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Istanbu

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My memories of any place I visit is almost always intertwined with memories of its food.  Mention the word ‘Istanbul’ and, automatically, I’m reminded of these street food samplings:-

There’s the döner kebab (Turkish: döner kebap or döner kebabı, literally “rotating roast”, often abbreviated as döner) which is found in almost every street corner.

doner_kebab

This Turkish dish is made of lamb meat or chicken cooked on a vertical spit and sliced off to order and served wrapped in bread with salad and a dressing. Have a döner with your favourite beverage… or go Turkish all the way and have it with ayran, a type of drink that tastes like watered down slightly salted yoghurt. And by the way, döner is much cheaper on the Asian side, if you have the time to explore that area — as cheap as 2 Turkish Liras for a döner and a small bottle of ayran.

Feeling adventurous? Have a cup of freshly squeezed pomegranate juice. The price is a bit steep — about 5 Turkish Liras for a small paper cup — but it’s 100% pure, fresh pomegranate juice, without any water or sugar added.

pomegranate_juice

A word of caution: I went to Istanbul in October, which is not the season for pomegranates, so I ended up with a cup of the sourest, tartest pomegranate juice ever. But I just chose to think of it as a cup of wholesome, unadulterated antioxidants so I finished every last drop of it. (That, plus the fact that it cost me 5 Turkish Liras!!!) Whatever the case, it’s quite mesmerizing watching them lift the lever of this manual juice squeezer, put in half of a pomegranate, turn the handle from the back to the front in a circular motion, take out the pomegranate shell, then repeat the process all over again.

Walk towards Topkapi and Hagia Sophia (Ayasofya) and you are bound to see these carts where they roast and sell chestnuts.

chestnuts

I photographed this particular cart near Sirkeci Station a.k.a. Istanbul Gar. I was shooting from a distance but the chestnut vendor knew I was taking his pic and he smiled just as I pressed the shutter!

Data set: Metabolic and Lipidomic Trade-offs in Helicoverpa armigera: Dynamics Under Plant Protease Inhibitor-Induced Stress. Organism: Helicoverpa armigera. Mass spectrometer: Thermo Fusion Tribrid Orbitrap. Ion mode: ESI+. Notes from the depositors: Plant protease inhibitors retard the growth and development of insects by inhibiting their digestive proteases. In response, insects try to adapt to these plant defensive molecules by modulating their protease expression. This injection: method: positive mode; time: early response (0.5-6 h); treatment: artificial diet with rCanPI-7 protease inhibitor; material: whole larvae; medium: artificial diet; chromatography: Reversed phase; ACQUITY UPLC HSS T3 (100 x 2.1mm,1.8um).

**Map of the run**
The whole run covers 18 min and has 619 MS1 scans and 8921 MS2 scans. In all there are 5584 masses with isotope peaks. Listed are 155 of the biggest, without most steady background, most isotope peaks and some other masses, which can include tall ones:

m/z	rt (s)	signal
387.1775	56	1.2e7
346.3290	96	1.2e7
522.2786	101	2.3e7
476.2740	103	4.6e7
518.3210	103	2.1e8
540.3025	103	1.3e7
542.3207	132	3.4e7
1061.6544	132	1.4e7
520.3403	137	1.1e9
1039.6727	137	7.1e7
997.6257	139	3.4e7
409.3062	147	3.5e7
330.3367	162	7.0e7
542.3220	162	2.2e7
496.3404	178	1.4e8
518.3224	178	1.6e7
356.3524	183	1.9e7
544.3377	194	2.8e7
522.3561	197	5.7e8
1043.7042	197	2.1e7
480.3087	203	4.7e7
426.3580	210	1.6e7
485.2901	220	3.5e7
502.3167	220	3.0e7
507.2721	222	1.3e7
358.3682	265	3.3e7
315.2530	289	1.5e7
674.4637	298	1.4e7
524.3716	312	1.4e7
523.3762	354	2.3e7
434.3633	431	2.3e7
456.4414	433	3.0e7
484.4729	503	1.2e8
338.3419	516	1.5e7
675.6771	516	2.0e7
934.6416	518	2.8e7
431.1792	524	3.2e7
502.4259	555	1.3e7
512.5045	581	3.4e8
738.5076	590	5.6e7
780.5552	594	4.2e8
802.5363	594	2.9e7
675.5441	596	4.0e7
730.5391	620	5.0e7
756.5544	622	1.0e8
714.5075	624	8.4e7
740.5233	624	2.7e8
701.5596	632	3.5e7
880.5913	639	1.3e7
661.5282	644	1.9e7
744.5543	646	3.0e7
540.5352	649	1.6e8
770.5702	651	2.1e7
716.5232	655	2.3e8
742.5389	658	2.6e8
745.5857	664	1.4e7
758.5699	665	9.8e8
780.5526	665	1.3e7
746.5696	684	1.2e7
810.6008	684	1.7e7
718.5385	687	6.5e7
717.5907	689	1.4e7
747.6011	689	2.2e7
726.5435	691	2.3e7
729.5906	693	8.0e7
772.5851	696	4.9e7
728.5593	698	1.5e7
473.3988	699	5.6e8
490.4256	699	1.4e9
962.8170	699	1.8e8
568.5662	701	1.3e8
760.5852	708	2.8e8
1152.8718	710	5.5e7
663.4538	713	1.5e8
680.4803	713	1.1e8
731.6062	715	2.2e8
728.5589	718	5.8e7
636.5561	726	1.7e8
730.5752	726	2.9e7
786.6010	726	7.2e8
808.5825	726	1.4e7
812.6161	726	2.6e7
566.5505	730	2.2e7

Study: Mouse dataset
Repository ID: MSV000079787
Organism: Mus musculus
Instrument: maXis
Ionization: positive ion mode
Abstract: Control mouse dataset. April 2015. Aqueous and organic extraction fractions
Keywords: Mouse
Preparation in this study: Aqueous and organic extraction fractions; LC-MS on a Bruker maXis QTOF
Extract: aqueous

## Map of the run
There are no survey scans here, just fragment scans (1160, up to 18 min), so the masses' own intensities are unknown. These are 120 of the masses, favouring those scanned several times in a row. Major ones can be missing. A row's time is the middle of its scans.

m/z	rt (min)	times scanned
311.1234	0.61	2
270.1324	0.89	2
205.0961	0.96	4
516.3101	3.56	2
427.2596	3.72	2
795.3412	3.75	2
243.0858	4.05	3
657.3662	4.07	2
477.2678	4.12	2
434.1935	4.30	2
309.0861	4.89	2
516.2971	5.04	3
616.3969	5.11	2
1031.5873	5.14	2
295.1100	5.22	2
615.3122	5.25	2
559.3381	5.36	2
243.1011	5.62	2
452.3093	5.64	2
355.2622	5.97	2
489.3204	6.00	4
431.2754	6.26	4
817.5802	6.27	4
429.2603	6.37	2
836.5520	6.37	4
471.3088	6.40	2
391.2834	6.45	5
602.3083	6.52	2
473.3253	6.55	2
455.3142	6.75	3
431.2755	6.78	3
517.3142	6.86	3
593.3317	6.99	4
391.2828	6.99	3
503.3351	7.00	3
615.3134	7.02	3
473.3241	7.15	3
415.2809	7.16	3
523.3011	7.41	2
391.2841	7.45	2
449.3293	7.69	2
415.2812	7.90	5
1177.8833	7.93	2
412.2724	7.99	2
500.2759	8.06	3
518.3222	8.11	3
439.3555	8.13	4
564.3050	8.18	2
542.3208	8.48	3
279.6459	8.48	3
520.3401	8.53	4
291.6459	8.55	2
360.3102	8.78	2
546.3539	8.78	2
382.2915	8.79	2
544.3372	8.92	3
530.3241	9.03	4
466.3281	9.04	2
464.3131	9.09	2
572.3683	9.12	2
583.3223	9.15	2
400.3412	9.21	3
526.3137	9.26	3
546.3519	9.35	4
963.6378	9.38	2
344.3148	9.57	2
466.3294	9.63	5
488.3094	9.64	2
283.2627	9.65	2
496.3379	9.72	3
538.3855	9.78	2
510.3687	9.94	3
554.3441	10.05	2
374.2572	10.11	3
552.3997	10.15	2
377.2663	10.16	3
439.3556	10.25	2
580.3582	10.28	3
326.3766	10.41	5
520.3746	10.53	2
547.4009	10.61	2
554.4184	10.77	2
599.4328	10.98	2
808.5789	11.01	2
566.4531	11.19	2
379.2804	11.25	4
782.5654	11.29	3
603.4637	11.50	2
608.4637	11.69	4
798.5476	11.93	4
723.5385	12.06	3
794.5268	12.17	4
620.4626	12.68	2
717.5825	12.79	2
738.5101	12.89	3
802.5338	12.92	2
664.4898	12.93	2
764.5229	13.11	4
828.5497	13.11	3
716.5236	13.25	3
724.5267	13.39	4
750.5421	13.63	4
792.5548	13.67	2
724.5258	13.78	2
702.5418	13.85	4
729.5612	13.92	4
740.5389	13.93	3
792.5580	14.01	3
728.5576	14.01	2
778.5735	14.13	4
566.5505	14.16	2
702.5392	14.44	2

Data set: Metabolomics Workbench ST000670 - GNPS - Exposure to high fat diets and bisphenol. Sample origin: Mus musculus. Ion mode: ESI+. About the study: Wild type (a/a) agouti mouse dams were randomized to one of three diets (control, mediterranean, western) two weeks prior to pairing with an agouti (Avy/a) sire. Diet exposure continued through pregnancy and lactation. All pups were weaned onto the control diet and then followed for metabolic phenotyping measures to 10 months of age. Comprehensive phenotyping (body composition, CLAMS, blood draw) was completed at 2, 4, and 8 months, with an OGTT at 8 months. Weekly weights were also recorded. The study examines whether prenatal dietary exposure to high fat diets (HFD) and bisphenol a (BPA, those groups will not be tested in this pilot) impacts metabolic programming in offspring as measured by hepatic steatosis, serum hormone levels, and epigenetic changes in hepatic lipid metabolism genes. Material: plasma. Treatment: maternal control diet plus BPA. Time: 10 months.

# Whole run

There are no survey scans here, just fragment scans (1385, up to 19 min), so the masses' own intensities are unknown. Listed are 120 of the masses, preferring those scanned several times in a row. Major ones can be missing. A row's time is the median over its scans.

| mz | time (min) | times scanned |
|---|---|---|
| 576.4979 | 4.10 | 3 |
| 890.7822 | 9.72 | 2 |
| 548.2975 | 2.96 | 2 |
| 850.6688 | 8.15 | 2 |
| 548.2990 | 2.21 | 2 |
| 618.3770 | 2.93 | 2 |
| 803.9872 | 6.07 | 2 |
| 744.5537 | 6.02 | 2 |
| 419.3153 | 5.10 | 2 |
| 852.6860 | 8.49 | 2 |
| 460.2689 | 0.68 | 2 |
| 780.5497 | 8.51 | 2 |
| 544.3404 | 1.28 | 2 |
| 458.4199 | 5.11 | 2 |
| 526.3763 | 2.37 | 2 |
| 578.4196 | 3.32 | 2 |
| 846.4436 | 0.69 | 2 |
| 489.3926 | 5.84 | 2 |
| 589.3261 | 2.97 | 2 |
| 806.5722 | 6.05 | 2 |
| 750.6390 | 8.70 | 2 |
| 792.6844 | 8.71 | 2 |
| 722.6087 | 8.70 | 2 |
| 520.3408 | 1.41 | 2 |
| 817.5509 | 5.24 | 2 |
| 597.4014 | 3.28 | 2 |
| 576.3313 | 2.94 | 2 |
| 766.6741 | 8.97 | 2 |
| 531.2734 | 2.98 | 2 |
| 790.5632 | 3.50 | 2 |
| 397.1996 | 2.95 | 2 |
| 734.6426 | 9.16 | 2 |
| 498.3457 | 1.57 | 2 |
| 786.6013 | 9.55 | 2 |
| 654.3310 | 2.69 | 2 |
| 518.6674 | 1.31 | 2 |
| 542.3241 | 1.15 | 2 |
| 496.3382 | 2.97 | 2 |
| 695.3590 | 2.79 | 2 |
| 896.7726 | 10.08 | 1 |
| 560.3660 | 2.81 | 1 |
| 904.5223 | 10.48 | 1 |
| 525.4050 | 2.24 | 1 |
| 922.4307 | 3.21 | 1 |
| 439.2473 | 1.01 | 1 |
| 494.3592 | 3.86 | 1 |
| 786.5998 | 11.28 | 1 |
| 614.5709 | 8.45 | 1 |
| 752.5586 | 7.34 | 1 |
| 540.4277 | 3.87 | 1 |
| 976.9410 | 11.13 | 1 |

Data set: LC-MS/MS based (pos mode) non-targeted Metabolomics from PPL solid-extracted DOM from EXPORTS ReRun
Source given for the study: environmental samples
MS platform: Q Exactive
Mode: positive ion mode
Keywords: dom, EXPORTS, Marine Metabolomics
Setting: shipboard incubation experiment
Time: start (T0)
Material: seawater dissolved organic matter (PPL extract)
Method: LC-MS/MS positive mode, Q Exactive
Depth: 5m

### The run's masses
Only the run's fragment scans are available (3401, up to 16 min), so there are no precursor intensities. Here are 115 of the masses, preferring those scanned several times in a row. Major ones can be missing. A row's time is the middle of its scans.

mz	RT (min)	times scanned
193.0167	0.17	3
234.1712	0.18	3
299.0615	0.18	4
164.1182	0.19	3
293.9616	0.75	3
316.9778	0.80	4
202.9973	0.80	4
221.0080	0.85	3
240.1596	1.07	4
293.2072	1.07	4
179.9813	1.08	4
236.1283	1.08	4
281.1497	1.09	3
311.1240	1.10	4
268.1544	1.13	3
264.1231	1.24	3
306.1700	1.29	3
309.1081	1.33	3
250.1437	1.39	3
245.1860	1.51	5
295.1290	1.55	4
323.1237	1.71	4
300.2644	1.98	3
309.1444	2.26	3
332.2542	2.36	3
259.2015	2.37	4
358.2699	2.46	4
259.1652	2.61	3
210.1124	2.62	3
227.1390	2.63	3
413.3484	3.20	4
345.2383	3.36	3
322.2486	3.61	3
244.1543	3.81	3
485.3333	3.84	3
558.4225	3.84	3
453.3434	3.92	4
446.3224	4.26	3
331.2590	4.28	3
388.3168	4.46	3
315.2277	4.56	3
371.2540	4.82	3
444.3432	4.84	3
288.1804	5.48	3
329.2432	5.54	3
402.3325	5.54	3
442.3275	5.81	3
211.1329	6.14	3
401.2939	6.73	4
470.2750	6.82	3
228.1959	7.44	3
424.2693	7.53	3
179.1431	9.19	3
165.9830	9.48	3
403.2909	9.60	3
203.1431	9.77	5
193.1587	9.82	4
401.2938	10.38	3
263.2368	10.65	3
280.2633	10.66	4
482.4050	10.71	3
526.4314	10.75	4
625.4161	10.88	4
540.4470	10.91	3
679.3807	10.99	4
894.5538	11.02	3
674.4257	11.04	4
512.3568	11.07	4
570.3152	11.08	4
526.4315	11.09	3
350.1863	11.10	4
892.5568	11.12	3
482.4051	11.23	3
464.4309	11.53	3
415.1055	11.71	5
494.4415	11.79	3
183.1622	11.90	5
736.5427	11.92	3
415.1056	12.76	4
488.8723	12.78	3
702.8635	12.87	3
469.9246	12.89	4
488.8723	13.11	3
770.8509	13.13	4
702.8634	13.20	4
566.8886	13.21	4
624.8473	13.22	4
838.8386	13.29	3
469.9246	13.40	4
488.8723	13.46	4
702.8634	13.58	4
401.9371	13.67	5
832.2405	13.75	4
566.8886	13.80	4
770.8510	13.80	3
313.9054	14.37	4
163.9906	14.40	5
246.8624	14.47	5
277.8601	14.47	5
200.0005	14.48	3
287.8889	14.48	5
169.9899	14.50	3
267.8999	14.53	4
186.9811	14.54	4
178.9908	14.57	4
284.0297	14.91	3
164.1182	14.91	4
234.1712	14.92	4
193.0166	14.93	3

If New York City has its pretzel carts, Turkey has simit carts. I shot this one near the Spice Bazaar.

simit

Simit is a type of Turkish bread sprinkled with sesame seeds which looks very much like bagels. Not everyone loves simit. But I wasn’t impressed with New York’s pretzels either.

For a sweet treat, try Osmanli macunu. I felt like a child walking around Sultanahmet Park while sucking on a stick of this sticky sweet Ottoman candy.

Osmanli_macunu

The Osmanli macunu only cost one Turkish lira apiece. This peddler was in Sultanahmet Park, near the Blue Mosque. There was also another peddler stationed behind Hagia Sophia (Ayasofya), which you’re not bound to miss on the way to Basilica Cistern or Topkapi Palace.

As for DH, he loved these fish sandwiches were are sold at the ferry docks in Eminönü.

fish_sandwich

Trivia: balik means ‘fish’ in Turkish, ‘go back’ in Malay.

The funny thing is, not of all these foods were exceptional in taste when I was in Istanbul. For instance, I found the chestnuts a bit too dry and bland in comparison to the ones sold in Malaysia which are moist and quite sweet, almost reminiscent of sweet potatoes.

But the point is, even though these foods were far from perfect, my memories of these foods form part and parcel of my memories of Istanbul, together with the sight of Marmara Sea, the Blue Mosque, the Spice Bazaar; the feel of the freezing winds at the rooftop of Hali Hotel; the clackety clack followed by the grating metal braking sound of the trams that we used to take from Sultanahmet to Zeytinburnu and back; the heat of Turkish tea in those impossibly tiny cups; the tiny bits and pieces of chicken floss in between my teeth after I chew on a piece of tavuk göğsü. These are the myriad experiences that one can only get from actually traveling to a place, as compared to reading about it or watching a documentary on TV; these are the stuff that lasting memories are made of.